Monday, January 25, 2016

The times, they are a-changin’...


Crystal Palace view from Water Temple
Crystal Palace, view from Water Temple
If you remember Bob Dylan’s song coming out, your age is probably pretty close to mine. I turn 70 this year and, in some ways more significantly, 70 1/2. According to IRS rules, this means that instead of socking spare cash away in an IRA, I have to start taking money out. And I have to start taking Social Security.

For the first time in 25 years, I’m going to have a regular income. To tell the truth, I’m not sure how I’m going to deal with it. I suppose I’ll have to learn to budget, instead of saving as much as possible and hoping more will come in before I run out. It’s going to be interesting!

To complicate matters, I can go on stashing pre-tax money in my SIMPLE IRA and post-tax money in a Roth IRA as long as I’m writing and earning.

And I am still writing, with plenty going on in the coming year.

I’ve just started on the 23rd Daisy Dalrymple mystery (I had to go to my website and count the list). Working title is The Corpse at the Crystal Palace. Three older Daisy books will be added to the audio list shortly: Rattle His Bones on Feb. 16th, To Davy Jones Below on March 8th, and The Case of the Murdered Muckraker (the only book I’ve ever set in the US) on April 12th.

The paperback of Superfluous Women is due in September.

Buried in the Country, the fourth Cornish mystery, is due out in December.

And of course all the Daisy series, all the Cornish series, and all my Regencies are available as ebooks, presumably forever. So I guess I’ll be filing Schedule C for the rest of my life, "retired" or not.

Old writers never retire; they carry on to The End.

Carola Dunn is author of the Daisy Dalrymple Mysteries, Cornish Mysteries, and multitudinous Regencies.

17 comments :

  1. Congratulations on your new stuff coming out this year ... and on your new status with the IRS. Good to know that I can start withdrawing from IRA in the near future ... let's see, that will mean that my income will increase by exactly 0%.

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    Replies
    1. Hahaha. Better keep writing, Christopher!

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  2. You've entertained so many people over a lifetime and that is the best kind of "immortality."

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  3. Retirement planning and budgeting can be tricky especially when you're still working. I do know the government will make sure they get a big share of your money.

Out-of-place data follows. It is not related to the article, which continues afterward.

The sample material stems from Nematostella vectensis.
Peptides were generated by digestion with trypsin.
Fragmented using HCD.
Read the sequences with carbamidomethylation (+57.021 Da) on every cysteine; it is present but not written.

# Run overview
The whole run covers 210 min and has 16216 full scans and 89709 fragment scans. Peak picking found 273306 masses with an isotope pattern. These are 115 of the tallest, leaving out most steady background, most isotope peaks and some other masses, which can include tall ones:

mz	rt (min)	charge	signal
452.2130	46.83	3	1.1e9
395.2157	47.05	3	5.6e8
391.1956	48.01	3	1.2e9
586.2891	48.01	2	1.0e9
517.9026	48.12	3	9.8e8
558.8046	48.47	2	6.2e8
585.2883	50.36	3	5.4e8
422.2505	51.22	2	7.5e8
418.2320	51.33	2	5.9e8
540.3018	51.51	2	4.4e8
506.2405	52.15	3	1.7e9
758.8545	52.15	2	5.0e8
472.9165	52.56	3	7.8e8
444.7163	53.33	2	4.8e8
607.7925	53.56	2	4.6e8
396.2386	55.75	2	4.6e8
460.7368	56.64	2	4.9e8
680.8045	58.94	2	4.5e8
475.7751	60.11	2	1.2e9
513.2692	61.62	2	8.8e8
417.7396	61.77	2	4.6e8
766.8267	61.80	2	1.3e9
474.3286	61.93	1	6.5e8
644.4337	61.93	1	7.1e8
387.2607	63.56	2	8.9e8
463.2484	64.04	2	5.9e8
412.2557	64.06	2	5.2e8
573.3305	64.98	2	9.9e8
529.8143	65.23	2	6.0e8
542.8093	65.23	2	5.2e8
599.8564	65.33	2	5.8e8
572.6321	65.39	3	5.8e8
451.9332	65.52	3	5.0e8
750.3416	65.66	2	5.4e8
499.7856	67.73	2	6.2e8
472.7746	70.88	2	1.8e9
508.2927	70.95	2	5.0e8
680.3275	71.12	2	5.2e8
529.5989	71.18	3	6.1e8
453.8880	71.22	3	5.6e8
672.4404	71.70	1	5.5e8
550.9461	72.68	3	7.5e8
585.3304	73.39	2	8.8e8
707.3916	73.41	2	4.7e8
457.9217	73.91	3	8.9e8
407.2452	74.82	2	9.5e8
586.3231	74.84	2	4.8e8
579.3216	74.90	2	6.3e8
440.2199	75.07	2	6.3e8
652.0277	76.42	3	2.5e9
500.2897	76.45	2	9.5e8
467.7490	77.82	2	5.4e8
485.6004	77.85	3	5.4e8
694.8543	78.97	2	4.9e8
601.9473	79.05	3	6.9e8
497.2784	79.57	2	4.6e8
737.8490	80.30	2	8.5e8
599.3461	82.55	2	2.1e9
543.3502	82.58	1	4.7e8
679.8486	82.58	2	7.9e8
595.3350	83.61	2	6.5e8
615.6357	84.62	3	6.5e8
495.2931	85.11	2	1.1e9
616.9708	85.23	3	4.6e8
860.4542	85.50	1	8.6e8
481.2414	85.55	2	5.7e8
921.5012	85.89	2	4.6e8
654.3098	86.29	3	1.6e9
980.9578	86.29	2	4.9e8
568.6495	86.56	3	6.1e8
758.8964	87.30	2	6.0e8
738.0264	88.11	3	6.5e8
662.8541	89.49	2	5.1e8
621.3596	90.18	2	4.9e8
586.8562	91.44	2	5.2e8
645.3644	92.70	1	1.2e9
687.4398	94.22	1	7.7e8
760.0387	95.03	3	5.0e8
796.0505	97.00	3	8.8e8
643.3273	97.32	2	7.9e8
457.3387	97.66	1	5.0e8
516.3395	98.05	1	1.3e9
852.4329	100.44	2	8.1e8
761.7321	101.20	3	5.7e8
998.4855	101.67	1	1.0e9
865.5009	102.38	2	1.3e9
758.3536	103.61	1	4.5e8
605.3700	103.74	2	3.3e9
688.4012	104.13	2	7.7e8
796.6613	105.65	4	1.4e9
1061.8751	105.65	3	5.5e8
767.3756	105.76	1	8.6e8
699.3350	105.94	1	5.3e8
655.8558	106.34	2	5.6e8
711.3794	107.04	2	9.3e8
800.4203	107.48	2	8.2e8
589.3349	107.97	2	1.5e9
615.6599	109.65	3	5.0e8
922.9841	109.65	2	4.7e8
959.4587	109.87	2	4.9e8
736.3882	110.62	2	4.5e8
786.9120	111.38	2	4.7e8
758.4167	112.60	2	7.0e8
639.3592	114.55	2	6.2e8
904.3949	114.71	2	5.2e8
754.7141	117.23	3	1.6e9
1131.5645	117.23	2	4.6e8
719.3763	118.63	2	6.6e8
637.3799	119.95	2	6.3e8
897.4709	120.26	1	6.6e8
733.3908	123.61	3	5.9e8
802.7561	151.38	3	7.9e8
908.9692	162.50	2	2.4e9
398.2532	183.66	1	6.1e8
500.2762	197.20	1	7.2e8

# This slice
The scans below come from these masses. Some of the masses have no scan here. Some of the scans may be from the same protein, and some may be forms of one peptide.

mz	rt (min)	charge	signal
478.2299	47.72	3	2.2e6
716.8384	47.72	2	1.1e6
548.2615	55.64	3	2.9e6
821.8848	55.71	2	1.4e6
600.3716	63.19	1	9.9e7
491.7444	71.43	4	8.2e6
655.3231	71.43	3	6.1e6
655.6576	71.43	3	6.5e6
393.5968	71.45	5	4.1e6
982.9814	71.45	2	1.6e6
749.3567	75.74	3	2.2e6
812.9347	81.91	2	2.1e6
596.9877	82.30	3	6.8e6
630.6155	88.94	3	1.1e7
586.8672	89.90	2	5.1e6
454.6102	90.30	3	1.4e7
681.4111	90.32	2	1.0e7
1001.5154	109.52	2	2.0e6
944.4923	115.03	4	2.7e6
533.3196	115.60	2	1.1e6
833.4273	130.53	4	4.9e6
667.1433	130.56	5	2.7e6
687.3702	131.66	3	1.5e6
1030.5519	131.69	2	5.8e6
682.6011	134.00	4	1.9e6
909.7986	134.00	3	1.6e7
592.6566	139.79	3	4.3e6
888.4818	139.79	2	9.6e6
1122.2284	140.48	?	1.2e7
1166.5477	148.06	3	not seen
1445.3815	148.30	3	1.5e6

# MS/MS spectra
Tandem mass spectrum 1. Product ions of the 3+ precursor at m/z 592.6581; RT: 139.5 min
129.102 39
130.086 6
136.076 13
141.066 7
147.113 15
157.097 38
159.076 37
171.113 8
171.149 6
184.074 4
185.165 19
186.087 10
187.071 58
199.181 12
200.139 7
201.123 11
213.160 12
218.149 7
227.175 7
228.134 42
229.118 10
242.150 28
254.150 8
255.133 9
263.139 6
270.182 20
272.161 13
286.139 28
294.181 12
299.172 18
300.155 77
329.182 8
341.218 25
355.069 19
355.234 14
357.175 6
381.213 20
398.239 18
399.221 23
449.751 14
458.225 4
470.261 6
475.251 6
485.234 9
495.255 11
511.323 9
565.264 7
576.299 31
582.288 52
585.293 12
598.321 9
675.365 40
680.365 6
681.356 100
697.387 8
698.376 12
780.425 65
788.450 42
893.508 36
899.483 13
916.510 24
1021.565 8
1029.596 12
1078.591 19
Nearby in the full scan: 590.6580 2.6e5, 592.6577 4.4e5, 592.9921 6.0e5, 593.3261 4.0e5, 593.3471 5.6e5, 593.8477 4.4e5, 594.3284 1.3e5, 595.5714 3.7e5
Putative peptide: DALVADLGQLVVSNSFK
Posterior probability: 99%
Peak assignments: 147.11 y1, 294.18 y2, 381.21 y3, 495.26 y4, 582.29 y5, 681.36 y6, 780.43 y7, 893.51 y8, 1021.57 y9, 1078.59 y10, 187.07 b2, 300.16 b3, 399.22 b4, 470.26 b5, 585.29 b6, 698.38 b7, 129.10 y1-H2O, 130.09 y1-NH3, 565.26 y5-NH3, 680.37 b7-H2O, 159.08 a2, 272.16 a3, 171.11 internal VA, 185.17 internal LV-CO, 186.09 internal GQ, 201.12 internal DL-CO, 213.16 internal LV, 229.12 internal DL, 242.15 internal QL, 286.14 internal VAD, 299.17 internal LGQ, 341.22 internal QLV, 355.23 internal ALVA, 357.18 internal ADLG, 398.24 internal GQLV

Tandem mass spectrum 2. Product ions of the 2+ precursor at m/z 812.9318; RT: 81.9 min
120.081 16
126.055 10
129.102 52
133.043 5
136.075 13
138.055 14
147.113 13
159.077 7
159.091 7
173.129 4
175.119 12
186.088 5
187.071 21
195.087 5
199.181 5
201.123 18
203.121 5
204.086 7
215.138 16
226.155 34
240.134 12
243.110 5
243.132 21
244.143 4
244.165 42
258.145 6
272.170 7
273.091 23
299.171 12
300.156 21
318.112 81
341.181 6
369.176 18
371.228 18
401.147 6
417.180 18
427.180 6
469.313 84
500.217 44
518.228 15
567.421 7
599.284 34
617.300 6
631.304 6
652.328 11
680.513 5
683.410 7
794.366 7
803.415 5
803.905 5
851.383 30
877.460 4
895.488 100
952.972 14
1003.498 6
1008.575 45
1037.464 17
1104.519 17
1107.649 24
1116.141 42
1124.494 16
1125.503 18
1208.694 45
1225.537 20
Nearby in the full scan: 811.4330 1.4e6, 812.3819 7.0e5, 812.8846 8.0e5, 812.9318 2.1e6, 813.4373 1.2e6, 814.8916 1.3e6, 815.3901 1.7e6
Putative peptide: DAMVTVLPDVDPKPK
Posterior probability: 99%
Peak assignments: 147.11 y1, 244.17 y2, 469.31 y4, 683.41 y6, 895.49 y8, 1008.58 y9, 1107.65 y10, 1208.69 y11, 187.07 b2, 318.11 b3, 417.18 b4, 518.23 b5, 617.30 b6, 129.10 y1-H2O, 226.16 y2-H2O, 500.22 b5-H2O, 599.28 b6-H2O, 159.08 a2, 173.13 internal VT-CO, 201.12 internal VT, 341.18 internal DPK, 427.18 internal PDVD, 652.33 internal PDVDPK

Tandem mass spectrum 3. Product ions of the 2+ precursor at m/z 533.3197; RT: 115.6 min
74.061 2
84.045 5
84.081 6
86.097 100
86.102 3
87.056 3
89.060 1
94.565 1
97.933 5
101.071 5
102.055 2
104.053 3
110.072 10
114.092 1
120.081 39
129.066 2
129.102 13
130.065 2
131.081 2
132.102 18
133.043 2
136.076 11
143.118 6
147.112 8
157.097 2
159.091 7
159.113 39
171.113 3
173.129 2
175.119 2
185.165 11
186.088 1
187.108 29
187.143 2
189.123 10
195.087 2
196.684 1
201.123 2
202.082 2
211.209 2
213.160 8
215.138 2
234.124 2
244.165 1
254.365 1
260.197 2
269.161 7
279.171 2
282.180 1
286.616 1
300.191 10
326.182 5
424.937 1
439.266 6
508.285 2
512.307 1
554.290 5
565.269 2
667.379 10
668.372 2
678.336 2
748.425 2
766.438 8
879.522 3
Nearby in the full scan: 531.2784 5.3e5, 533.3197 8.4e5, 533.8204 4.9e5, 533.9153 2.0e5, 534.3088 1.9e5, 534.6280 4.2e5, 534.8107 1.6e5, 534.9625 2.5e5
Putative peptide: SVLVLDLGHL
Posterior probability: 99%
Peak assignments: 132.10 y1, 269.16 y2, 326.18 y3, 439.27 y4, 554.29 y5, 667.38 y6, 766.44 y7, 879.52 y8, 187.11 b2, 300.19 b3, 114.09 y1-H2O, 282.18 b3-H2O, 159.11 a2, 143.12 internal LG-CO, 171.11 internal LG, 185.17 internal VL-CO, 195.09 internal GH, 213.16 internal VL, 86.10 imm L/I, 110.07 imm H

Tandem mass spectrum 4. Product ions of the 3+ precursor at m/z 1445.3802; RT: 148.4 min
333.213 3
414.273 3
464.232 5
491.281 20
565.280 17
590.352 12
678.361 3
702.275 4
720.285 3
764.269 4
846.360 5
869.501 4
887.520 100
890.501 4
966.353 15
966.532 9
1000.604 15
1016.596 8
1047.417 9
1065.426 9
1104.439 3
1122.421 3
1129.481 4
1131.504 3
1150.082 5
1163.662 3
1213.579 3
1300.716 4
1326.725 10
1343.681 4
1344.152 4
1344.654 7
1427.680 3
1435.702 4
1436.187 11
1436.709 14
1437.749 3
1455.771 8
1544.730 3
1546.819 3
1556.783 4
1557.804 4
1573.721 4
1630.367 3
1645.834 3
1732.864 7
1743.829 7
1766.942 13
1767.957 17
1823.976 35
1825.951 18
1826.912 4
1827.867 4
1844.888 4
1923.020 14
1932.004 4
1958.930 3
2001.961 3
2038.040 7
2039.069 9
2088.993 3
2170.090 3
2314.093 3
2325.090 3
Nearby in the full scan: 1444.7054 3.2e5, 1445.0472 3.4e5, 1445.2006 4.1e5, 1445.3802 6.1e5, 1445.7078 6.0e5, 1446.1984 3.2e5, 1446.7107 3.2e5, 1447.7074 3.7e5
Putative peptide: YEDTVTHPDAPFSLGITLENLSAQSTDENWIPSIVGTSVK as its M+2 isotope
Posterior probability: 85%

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  4. I had no idea one HAD to draw social security at age 70.5. How curious. Good luck with a little extra security - It'll be interesting to learn if it makes you a little lazy in the writing department. Give us an update next year, will you?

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    1. You don't have to take it, I don't think, but however much you earn and pay in, the monthly amount will not increase thereafter. You do have to keep paying in, though. They get ya comin' and goin'.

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  5. How old were you when you published your first book, Carola? Just curious.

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    1. I wrote it in 1979, sold it in 1980, it came out in 1981. Damn, I'm too old to do the math...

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  6. thanks for the heads up on the three coming-soon-to-audio so I be sure to save an audible credit each month to get them :)

    had not thought about the things that happen at 70 and a half either ... by the time I get to that point (not really that far away though), things will probably be all different and i'll still be ina fog about "what do I do now?!?"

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    Replies
    1. The times they are a-changin'--and the IRS with them.

      I'd be interested to hear what you think of the new audio reader. Like the first (but not the second), she's a Brit, but Welsh, I gather.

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  7. You're still a kid :-) I wouldn't mind being 70 (or even 70 1/2) if it didn't hurt so much.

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  8. Tax rules can be so complicated! Anyway, it's nice that you held out so long without using social security!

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    1. Confession--I didn't, actually. I've been getting half my ex's amount for a couple of years (would you believe, when I applied for it, they backdated it to when he reached the full retirement age--which gave me a lump sum that played absolute havoc with my taxes--had to pay an accountant for the first time in my life to sort it out). But by the time I reach 70 1/2, my payment will be more than half his and I'm allowed to switch. Not sure whether I'd be allowed to switch back to his full amount if he died before I do. Complicated is the word!!!
      Which is why I didn't want to get into all that in the blog...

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  9. Good for you, Carola. I took mine at 63 and am very glad I did. I'll keep writing anyway because I really don't know what else I'd do. Congrats on your very prolific career.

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  10. I've been on social security for awhile. It has helped me be able to write part-time. About those changin' times -- it's not necessarily for the better. The world seems to get crazier by the day, but then that does create great grist for the writing mill.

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The Blood-Red Pencil is a blog focusing on editing and writing advice. Some of our contributors are editors, some are authors, and some are writing sheep. Yes, sheep.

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